MathPix is a rather amazing app for your phone. Write e.g.\[Robbert Dijkgraaf is the director of the Institute for Advanced Studies in Princeton, New Jersey – he is the boss of Edward Witten and he would be a boss of Albert Einstein if Einstein avoided death in the 1950s. He's also a late co-father of matrix string theory (and once a co-author of mine).

\int_{-\infty}^{\infty} e^{-x^2} dx

\] with your hand, take a photo of this expression while it's in the rectangle, and the app will convert it to perfect \(\rm\LaTeX\) and calculate that it's \(\sqrt{\pi}\), with graphs and analyses by WolframAlpha. It's like PhotoMath for adult mathematicians. Hat tip: mmanuF@Twitter

In the Netherlands, he's a rather well-known scientific talking head. So if you search for "Robbert Dijkgraaf" on YouTube, you will get videos from Dutch TV where Dijkgraaf talks about Einstein for an hour and stuff like that.

Well, Dijkgraaf just posted the newest text at the Quanta Magazine:

There Are No Laws of Physics. There’s Only the Landscape.He says that there are dualities in string theory which physically identify two or several seemingly different descriptions, but there's still a huge landscape of possible effective laws that are left. The article doesn't say much more – except that it's possible for a Chinese to cook a Chinese food and notice it's identical to an Italian food. ;-)

Well, dualities in the world of cousins seem rather unlikely.

Now, this could have been a helpful popular article some 20 years ago. But today? What kind of reactions would you expect from the readers?

Since 2006, the science sections of the mainstream media have been almost totally conquered by crackpots that are parroting the holy words by Mr W*it, Mr Sm*lin, and similar self-anointed populist opinion makers. The religious anti-physics wave has created thousands of aggressive trolls and tens of thousands of their sockpuppets who spend hours by trying to find places on the Internet where they could write something like: "String theory has many solutions so there must be something wrong with it!" They use a much worse language, however.

Well, sorry, comrades, equations of physics have the number of solutions they prefer. Unless you may rule out some number of solutions, then you must treat all the possible numbers – and the theories predicting those numbers – equally.

So it was guaranteed that the article wouldn't be received well. After a day, Dijkgraaf's short essay has attracted two comments, by users named Weylguy and Steve Blazo, and both of them parroting the W*itian garbage. In that way, they reveal that they're hopeless morons but W*it has trained these stupid puppies to feel smart while parroting these idiocies, so these morons do feel smart.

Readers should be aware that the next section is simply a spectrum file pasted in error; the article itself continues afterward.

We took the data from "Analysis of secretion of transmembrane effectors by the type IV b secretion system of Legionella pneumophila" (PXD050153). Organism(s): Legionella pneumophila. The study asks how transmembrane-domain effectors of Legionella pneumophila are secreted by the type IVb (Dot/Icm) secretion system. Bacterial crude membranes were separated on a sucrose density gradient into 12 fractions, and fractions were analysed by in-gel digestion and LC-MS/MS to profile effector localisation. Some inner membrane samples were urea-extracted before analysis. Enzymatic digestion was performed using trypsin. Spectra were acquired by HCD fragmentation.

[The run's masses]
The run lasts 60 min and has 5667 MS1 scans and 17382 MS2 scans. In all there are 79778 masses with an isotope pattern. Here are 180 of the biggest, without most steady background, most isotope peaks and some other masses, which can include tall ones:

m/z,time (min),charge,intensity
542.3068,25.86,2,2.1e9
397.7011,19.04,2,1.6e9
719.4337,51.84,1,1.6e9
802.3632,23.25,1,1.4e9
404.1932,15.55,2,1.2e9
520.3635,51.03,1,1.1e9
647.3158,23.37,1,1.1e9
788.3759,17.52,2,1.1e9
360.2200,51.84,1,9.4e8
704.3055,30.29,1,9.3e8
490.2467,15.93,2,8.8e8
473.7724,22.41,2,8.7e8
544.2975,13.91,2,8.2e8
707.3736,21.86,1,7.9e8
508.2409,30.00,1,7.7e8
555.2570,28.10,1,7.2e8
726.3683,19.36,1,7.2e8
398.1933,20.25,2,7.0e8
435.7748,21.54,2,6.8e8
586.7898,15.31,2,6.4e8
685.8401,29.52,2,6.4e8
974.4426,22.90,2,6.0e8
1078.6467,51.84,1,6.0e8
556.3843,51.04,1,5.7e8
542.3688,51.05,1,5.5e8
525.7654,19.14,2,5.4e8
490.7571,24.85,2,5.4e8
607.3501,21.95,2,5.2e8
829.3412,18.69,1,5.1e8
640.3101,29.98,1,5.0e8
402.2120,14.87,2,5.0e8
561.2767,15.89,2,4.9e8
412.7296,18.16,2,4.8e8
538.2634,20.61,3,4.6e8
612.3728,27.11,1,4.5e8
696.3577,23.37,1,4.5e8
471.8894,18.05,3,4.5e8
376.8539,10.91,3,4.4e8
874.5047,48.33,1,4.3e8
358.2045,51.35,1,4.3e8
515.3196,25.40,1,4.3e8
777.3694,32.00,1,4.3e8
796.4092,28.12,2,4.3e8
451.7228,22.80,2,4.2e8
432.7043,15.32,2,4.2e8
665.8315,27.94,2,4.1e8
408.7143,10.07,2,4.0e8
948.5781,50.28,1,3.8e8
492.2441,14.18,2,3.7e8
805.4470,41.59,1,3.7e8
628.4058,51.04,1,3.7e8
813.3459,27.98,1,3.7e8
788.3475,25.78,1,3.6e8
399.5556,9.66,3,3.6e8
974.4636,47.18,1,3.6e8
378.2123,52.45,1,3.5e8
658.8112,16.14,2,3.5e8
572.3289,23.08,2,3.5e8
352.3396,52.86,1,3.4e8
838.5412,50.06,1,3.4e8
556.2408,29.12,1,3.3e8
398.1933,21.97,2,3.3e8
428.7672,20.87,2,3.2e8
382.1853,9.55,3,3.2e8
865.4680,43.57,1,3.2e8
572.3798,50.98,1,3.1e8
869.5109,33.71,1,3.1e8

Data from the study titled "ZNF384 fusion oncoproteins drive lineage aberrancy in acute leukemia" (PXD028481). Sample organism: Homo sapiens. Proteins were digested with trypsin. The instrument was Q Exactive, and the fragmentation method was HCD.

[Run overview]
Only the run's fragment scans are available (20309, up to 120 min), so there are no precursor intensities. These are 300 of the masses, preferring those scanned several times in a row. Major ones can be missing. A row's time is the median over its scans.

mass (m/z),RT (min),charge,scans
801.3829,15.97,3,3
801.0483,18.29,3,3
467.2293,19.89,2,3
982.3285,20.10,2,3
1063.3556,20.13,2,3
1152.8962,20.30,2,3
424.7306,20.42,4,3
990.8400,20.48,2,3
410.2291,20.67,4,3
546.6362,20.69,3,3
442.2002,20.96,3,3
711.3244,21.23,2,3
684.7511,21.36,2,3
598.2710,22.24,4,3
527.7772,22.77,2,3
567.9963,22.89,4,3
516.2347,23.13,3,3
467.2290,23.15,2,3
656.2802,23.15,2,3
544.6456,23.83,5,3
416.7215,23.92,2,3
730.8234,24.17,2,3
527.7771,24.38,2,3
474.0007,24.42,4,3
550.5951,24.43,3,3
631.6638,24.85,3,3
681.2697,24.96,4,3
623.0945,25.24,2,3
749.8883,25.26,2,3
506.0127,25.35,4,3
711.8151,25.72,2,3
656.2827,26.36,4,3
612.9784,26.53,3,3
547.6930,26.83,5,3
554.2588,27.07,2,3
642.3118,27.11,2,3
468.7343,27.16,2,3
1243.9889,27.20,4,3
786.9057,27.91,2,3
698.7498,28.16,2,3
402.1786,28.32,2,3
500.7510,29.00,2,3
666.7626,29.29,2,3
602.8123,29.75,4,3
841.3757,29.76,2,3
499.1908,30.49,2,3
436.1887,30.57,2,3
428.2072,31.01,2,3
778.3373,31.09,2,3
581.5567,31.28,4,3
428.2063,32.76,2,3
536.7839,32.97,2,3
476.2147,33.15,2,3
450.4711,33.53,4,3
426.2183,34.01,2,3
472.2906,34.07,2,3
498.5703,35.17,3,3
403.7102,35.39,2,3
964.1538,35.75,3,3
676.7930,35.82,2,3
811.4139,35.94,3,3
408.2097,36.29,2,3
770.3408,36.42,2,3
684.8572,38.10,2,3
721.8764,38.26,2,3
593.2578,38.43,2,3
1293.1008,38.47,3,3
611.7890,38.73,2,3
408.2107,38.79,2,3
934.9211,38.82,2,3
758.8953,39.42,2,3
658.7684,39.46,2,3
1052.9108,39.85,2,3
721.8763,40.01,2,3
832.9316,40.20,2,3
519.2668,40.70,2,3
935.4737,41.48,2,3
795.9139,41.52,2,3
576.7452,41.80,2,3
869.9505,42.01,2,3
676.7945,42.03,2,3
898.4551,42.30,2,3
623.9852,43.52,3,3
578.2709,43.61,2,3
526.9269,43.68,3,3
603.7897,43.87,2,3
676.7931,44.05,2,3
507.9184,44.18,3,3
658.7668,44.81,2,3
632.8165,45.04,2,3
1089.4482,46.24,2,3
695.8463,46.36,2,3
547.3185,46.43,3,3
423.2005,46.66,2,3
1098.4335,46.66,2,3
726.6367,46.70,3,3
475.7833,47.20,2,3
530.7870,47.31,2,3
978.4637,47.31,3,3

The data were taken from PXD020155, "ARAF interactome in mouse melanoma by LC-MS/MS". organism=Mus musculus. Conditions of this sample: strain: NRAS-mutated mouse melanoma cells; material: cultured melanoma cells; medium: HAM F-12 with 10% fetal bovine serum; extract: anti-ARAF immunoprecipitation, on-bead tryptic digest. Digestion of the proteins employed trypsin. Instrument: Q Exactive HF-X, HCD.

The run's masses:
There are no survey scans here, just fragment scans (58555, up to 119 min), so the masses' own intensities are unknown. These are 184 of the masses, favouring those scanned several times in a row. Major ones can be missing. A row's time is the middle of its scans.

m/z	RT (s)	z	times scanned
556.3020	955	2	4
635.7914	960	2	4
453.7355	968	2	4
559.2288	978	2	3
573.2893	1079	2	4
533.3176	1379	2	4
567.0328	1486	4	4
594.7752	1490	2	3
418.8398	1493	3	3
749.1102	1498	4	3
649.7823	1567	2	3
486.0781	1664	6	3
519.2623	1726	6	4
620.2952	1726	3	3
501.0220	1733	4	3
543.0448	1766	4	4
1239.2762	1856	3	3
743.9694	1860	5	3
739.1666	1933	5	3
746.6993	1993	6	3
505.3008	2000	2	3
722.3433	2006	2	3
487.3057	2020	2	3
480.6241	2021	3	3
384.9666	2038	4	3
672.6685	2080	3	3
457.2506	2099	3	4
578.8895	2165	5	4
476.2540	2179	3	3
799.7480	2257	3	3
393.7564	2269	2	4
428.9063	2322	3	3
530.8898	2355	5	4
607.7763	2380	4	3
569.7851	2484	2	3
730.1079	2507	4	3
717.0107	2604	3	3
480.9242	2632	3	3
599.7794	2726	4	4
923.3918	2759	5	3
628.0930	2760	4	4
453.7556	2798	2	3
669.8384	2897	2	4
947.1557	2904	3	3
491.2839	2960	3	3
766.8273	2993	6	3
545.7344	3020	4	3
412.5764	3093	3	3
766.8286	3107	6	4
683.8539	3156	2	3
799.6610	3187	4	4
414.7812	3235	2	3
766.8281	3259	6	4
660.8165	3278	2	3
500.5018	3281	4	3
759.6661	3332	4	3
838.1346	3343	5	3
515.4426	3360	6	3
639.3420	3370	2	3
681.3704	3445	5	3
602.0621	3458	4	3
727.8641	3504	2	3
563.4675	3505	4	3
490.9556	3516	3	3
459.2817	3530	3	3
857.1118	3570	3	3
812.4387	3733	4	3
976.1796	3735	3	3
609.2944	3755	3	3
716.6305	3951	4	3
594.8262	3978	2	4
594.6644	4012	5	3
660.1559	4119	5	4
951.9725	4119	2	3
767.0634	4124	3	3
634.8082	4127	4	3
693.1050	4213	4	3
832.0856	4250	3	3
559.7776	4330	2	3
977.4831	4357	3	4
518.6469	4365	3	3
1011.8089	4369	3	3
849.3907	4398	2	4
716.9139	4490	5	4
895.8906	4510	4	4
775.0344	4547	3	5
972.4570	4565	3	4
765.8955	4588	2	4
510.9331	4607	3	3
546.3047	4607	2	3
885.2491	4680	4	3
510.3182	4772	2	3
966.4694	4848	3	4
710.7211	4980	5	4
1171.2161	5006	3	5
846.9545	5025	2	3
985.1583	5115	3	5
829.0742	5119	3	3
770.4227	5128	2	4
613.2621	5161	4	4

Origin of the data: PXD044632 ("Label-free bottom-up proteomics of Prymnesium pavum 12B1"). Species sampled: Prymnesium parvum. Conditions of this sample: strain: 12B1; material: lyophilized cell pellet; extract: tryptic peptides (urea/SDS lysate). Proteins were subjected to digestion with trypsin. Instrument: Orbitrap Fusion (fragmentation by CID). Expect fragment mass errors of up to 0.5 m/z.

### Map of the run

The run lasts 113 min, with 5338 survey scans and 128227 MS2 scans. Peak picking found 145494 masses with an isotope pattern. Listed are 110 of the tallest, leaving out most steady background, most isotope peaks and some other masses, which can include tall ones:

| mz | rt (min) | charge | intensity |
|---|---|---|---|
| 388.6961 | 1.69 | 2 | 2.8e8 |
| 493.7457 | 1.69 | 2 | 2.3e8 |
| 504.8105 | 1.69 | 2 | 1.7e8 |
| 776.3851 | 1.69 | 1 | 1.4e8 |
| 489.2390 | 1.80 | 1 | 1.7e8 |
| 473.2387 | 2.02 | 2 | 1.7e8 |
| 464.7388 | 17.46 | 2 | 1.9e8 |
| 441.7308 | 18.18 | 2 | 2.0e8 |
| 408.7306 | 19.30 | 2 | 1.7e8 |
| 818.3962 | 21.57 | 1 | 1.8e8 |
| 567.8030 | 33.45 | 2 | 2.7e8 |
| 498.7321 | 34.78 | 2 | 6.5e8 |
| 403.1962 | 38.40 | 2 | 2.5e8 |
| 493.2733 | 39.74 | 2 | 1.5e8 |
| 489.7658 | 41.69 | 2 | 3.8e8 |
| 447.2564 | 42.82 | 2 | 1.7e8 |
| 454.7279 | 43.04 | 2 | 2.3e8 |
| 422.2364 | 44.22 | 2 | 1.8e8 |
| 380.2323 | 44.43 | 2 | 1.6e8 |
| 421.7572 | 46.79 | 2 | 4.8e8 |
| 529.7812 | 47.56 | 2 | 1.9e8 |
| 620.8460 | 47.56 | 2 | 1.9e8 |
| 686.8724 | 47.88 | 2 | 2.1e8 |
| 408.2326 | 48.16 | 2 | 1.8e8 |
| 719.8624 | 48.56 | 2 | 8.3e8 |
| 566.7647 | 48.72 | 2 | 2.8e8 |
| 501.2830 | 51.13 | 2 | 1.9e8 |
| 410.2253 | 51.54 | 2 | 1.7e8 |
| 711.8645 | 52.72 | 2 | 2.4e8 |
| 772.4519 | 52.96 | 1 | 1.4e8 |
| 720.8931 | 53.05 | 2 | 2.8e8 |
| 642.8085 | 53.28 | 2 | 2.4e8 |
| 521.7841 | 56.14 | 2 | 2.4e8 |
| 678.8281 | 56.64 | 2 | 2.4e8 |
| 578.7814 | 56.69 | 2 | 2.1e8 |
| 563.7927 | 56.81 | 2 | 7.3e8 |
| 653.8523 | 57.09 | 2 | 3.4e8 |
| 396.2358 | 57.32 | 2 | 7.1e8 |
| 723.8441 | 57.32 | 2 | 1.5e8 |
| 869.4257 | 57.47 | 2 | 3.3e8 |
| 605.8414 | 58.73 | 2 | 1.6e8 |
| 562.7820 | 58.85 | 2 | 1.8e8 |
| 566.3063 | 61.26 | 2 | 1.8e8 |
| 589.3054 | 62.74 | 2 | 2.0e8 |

They frame their W*itian dictum as a response to Dijkgraaf's assertion that string theory has no parameters. Well, more precisely,

string theory has no adjustable non-dynamical continuous dimensionless parameters.This statement says that if there is an apparent number whose value may be a priori adjusted and must be chosen to make predictions using string theory, it must be either

- dimensionful such as \(c,\hbar\): no theory may predict their values because these values depend on the choice of units, i.e. social conventions, and social conventions can't really be calculated from a fundamental physical theory based on crisp mathematics. Adult theoretical physicists normally use units with \(1=c=\hbar=\dots\), so these parameters are no longer adjustable.
- Or discrete – one has to decide that we live around a particular vacuum that is chosen from a finite set or a countable set. That covers the choice of the vacuum from the often repeated \(10^{500}\) possibilities.
- Or dynamical: the parameter is actually the vacuum expectation value of a scalar field with a vanishing potential (so all values are allowed and stable), a modulus. When such moduli (non-stabilized scalar fields) exist, they cause additional "fifth forces" violating the equivalence principle. Because we haven't observed those, it should mean that we live in a vacuum where no non-stabilized moduli exist.

Obviously, we can't calculate that some people decided to define one meter as 1/40,000,000 of the circumference of the Earth, and how this unit of length got refined.

Some other people misinterpret the discrete parameters. When you only have to pick a discrete label, you're picking "much less information" than if you determine the value of a real, continuous, adjustable parameter. After all, a real number needs infinitely many digits to be specified. A number between 1 and 99 only needs two decimal digits to be specified, and even an element of a set with \(10^{500}\) elements may be fully determined by specifying 500 digits. That number (500) is actually comparable to the number of digits in the parameters of the Standard Model that are in principle measurable with the accuracy that may be obtained in this Universe.

Steve Blazo wrote:

The comment that string theory has less free parameters then the standard model is kind of ridiculous, each member of the "landscape" is it's own free parameter. So string theory instead of less free parameters has like \(10^{500}\) more.You know, idiots such as this one have been made self-confident because W*it told them that they know what is the most important thing they have to know and repeat. It's the delusion written above. So they scream it with the same passion and for the same reason as the Islamic terrorists are screaming "Allahu Akbar". But sorry, comrades, Allah isn't great and each member of the landscape doesn't bring a new parameter.